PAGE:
The buzz is out there.
Pete Kostopoulos is looking for a place to reopen the Taverna. It’s been a while, but plenty of people still pine for the formula that worked so well on Free Street: Greek food (cheap gyros), friendly bartenders (cheap beer), and live music (surf, rock, punk, rockabilly, bluegrass). Maybe some BBQ, given the popularity of his Kettle Cove Foods “Hick Lickin’ Good” barbecue sauce line.
“We’re waiting for this virus to calm down,” Kostopoulos said. “I want to be smart about it.”
Yeah, that’s the rub. When do we get live music back? The Facebook and Instagram shows are nice and all, but they’re not really a replacement for getting your hair blown back by a stack of amps or the intimacy of being in the room with someone just pouring themselves into a song.
“I feel like we’ll be one of the last to re-open,” said Ken Bell, owner of the Portland House of Music and Events. “I don’t know if I have any answers.”
Lauren Wayne, who runs the State Theatre, Port City Music Hall, and Thompson’s Point, said “We’re waiting for the governor to let us know what’s going on. We’re waiting for the medical professionals and the authorities to let us know.”
“Probably like a lot of people,” said Mark Curdo, who manages Aura. “We’re waiting to hear what’s the allowance, what’s the ruling handed down.”
So, the short answer to that big question about live music? Not soon. Especially for larger shows by bands coming from out of town. Maybe you were thinking Thompson’s Point is outside and pretty big, so maybe that could work?
“We’re holding out hope that, yes, we’ll have some potential for Thompson’s Point” this summer, Wayne said, but “we don’t operate our venues with the knowledge or idea that people will come to Maine and play one-off dates. Whole tours are being canceled … the festivals are being canceled.”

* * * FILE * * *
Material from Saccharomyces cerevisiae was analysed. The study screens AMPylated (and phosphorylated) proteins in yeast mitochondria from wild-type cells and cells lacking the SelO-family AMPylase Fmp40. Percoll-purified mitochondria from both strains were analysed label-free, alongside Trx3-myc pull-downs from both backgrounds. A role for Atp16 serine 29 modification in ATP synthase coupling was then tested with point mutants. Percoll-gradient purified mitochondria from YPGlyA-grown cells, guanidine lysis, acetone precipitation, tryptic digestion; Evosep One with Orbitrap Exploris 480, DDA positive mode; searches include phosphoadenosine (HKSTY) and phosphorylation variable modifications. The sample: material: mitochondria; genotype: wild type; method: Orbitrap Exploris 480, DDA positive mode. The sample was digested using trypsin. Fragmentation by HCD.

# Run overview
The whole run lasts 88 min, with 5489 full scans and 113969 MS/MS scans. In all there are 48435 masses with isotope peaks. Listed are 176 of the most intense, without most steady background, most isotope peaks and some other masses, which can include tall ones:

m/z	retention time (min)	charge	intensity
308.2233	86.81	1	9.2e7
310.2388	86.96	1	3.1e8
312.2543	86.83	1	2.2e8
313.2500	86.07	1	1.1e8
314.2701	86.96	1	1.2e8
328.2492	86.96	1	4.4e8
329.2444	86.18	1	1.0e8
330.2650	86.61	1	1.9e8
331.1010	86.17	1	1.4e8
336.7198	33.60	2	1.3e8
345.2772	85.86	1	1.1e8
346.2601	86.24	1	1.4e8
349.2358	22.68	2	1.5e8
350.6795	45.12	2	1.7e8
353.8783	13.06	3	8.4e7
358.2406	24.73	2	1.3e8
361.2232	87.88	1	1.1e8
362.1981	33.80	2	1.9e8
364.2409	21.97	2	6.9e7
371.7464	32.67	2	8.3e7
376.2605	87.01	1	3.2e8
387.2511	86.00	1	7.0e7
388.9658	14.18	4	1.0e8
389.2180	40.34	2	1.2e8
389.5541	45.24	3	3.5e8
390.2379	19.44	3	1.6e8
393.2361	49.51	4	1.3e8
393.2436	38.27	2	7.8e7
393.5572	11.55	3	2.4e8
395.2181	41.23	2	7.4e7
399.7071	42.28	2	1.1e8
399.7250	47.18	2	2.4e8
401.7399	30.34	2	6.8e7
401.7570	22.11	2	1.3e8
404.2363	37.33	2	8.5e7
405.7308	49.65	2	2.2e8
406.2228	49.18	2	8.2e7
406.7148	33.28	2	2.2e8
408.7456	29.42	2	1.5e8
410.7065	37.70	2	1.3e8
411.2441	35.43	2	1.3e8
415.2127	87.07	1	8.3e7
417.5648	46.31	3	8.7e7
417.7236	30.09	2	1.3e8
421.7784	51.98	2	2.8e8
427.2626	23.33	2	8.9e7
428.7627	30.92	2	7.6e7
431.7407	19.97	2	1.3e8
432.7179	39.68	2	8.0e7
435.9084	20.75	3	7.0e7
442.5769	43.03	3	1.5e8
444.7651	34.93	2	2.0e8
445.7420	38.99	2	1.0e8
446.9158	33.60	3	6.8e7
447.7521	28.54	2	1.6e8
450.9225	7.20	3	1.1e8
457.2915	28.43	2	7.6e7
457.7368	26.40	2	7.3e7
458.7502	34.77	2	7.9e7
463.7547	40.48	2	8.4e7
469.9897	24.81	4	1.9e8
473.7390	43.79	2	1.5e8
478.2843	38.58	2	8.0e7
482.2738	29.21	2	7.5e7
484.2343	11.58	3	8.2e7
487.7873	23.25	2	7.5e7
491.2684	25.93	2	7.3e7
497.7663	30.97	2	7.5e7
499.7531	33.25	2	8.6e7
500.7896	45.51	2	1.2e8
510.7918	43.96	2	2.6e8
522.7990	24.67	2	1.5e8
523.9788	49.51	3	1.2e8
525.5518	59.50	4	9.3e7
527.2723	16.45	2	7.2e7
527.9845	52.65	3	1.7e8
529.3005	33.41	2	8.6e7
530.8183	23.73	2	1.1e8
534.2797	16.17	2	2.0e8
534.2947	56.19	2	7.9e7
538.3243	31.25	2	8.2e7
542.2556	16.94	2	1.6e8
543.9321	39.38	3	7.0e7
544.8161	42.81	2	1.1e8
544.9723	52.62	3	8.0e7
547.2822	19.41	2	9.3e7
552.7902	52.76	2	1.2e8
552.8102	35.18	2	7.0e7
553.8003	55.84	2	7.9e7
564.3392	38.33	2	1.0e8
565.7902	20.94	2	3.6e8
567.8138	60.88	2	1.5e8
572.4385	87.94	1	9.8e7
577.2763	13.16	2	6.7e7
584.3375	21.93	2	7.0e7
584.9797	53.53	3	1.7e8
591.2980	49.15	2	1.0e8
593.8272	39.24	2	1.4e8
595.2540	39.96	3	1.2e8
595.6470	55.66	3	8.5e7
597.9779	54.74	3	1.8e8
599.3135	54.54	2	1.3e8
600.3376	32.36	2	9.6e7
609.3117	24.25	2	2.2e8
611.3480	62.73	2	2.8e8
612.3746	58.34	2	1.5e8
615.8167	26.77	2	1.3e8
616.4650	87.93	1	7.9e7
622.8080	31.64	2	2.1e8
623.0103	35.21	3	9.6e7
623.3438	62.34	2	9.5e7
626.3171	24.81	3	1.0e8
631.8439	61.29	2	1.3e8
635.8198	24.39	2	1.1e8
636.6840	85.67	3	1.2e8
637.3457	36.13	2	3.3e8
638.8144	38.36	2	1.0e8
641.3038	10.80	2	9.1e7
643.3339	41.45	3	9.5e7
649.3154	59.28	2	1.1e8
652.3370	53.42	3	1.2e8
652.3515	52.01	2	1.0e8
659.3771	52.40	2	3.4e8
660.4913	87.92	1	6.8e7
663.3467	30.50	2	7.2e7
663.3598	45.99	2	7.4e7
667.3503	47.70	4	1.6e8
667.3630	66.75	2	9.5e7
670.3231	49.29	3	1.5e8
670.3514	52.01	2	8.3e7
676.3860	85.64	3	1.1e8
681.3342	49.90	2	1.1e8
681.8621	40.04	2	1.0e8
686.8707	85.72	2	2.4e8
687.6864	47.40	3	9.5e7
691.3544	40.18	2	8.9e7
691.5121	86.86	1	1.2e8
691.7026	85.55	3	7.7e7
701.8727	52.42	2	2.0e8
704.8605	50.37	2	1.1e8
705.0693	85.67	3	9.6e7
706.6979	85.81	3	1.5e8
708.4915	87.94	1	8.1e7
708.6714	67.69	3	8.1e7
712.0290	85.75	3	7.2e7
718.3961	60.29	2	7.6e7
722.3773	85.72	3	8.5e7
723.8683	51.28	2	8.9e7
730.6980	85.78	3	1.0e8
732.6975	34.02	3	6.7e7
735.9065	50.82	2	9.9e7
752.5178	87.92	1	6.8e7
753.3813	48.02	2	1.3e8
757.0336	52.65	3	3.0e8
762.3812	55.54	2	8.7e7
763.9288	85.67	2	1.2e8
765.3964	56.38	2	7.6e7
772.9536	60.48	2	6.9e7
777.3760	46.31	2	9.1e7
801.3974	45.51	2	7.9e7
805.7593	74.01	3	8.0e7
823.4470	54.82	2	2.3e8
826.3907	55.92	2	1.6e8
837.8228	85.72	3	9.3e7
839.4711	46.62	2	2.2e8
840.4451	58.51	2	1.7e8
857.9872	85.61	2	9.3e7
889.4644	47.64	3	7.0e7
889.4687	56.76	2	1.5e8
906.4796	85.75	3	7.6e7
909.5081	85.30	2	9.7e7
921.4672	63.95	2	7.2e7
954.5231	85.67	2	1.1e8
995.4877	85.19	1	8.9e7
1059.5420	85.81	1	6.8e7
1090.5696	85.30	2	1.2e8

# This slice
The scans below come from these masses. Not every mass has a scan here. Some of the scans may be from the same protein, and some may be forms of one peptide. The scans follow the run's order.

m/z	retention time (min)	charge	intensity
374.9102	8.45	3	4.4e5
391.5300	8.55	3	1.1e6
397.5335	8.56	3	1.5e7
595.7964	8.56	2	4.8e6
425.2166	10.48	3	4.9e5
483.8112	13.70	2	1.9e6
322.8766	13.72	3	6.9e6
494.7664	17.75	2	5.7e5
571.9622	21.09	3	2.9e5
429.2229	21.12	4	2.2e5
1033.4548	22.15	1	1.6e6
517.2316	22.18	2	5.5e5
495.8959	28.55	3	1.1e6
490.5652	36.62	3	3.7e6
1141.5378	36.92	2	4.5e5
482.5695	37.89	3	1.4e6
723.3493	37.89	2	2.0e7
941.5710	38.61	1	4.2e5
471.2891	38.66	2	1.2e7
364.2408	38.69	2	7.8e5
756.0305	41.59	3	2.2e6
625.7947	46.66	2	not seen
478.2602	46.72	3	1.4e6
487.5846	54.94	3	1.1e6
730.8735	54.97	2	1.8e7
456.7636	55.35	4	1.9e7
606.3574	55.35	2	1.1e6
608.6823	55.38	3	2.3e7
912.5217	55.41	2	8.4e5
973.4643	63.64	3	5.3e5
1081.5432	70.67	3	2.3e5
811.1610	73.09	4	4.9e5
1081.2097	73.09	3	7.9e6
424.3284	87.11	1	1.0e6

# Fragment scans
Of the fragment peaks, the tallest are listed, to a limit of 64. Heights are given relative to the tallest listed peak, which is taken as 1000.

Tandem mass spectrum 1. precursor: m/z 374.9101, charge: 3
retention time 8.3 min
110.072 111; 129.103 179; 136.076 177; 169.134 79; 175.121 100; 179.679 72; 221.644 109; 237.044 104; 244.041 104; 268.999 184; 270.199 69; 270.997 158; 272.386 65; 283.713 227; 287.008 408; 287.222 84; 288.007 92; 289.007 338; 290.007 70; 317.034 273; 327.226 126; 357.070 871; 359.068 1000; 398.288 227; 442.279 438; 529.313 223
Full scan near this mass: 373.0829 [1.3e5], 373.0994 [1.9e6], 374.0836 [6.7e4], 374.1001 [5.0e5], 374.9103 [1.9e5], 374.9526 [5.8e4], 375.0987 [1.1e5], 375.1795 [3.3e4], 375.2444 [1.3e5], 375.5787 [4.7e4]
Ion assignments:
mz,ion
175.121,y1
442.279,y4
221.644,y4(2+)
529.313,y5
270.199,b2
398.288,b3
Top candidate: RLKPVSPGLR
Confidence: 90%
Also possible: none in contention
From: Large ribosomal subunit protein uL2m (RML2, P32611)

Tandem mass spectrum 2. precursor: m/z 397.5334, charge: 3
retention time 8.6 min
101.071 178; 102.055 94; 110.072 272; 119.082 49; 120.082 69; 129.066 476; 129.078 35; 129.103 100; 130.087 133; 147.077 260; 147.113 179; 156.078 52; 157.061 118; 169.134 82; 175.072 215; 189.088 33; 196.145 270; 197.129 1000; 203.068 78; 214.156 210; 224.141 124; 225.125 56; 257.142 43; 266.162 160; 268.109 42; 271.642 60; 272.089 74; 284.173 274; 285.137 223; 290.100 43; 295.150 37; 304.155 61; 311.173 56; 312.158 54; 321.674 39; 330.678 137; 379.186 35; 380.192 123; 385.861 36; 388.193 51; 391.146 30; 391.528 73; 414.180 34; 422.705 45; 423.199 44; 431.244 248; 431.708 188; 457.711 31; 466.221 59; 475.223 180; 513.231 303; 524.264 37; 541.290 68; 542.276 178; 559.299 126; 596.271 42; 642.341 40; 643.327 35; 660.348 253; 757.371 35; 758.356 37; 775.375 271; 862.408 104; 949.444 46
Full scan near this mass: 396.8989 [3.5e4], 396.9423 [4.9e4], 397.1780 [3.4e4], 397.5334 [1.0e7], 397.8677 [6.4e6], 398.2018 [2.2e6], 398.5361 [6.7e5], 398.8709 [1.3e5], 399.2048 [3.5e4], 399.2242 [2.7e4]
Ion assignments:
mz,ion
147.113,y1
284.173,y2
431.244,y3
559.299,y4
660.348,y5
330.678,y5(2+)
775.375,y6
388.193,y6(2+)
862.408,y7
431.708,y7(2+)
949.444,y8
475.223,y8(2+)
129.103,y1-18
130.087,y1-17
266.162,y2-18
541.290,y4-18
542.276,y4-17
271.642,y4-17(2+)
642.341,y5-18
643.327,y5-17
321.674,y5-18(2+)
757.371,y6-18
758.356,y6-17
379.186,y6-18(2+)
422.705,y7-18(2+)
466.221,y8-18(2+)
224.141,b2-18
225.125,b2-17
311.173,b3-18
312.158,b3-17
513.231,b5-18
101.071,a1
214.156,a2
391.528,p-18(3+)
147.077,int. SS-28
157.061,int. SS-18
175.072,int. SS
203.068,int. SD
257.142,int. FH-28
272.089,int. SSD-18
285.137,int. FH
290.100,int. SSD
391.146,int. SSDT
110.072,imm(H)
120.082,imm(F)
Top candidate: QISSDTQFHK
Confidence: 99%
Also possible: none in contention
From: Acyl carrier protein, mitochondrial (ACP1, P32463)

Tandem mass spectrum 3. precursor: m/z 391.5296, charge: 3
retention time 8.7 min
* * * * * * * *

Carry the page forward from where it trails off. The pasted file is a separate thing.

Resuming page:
Because of how the economics work, major artists like the ones who sell thousands of tickets need full tours to make it worth their while. Even if Maine was a nice, safe outpost, it’s not like Brandi Carlile is just going to fly in and put on a show in August and then fly home.
“The thing that people don’t think about,” Wayne said, “is that this is not just contingent on what we want to do; it’s all the venues nationwide working as a team.”
Does that maybe offer an opportunity for local acts to be first out of the gate with live shows?
“For sure the local scene will come back first,” Curdo said. “There’s no contract and rider involved, there’s much less of a budget involved. Even if we’re handed a decent occupancy number (from state and city regulators) there’s another side of the coin, which is the tours and bands and management, and what they want to do.”
He predicted a bit of wait-and-see before tours start ramping up again, not to mention the reluctance some venues might have to groups of people from all over the country potentially bringing the virus with them.
Similarly, Wayne wondered if residencies by bigger bands, where they occupy a single smaller venue for several dates, will become a way to ease back into things.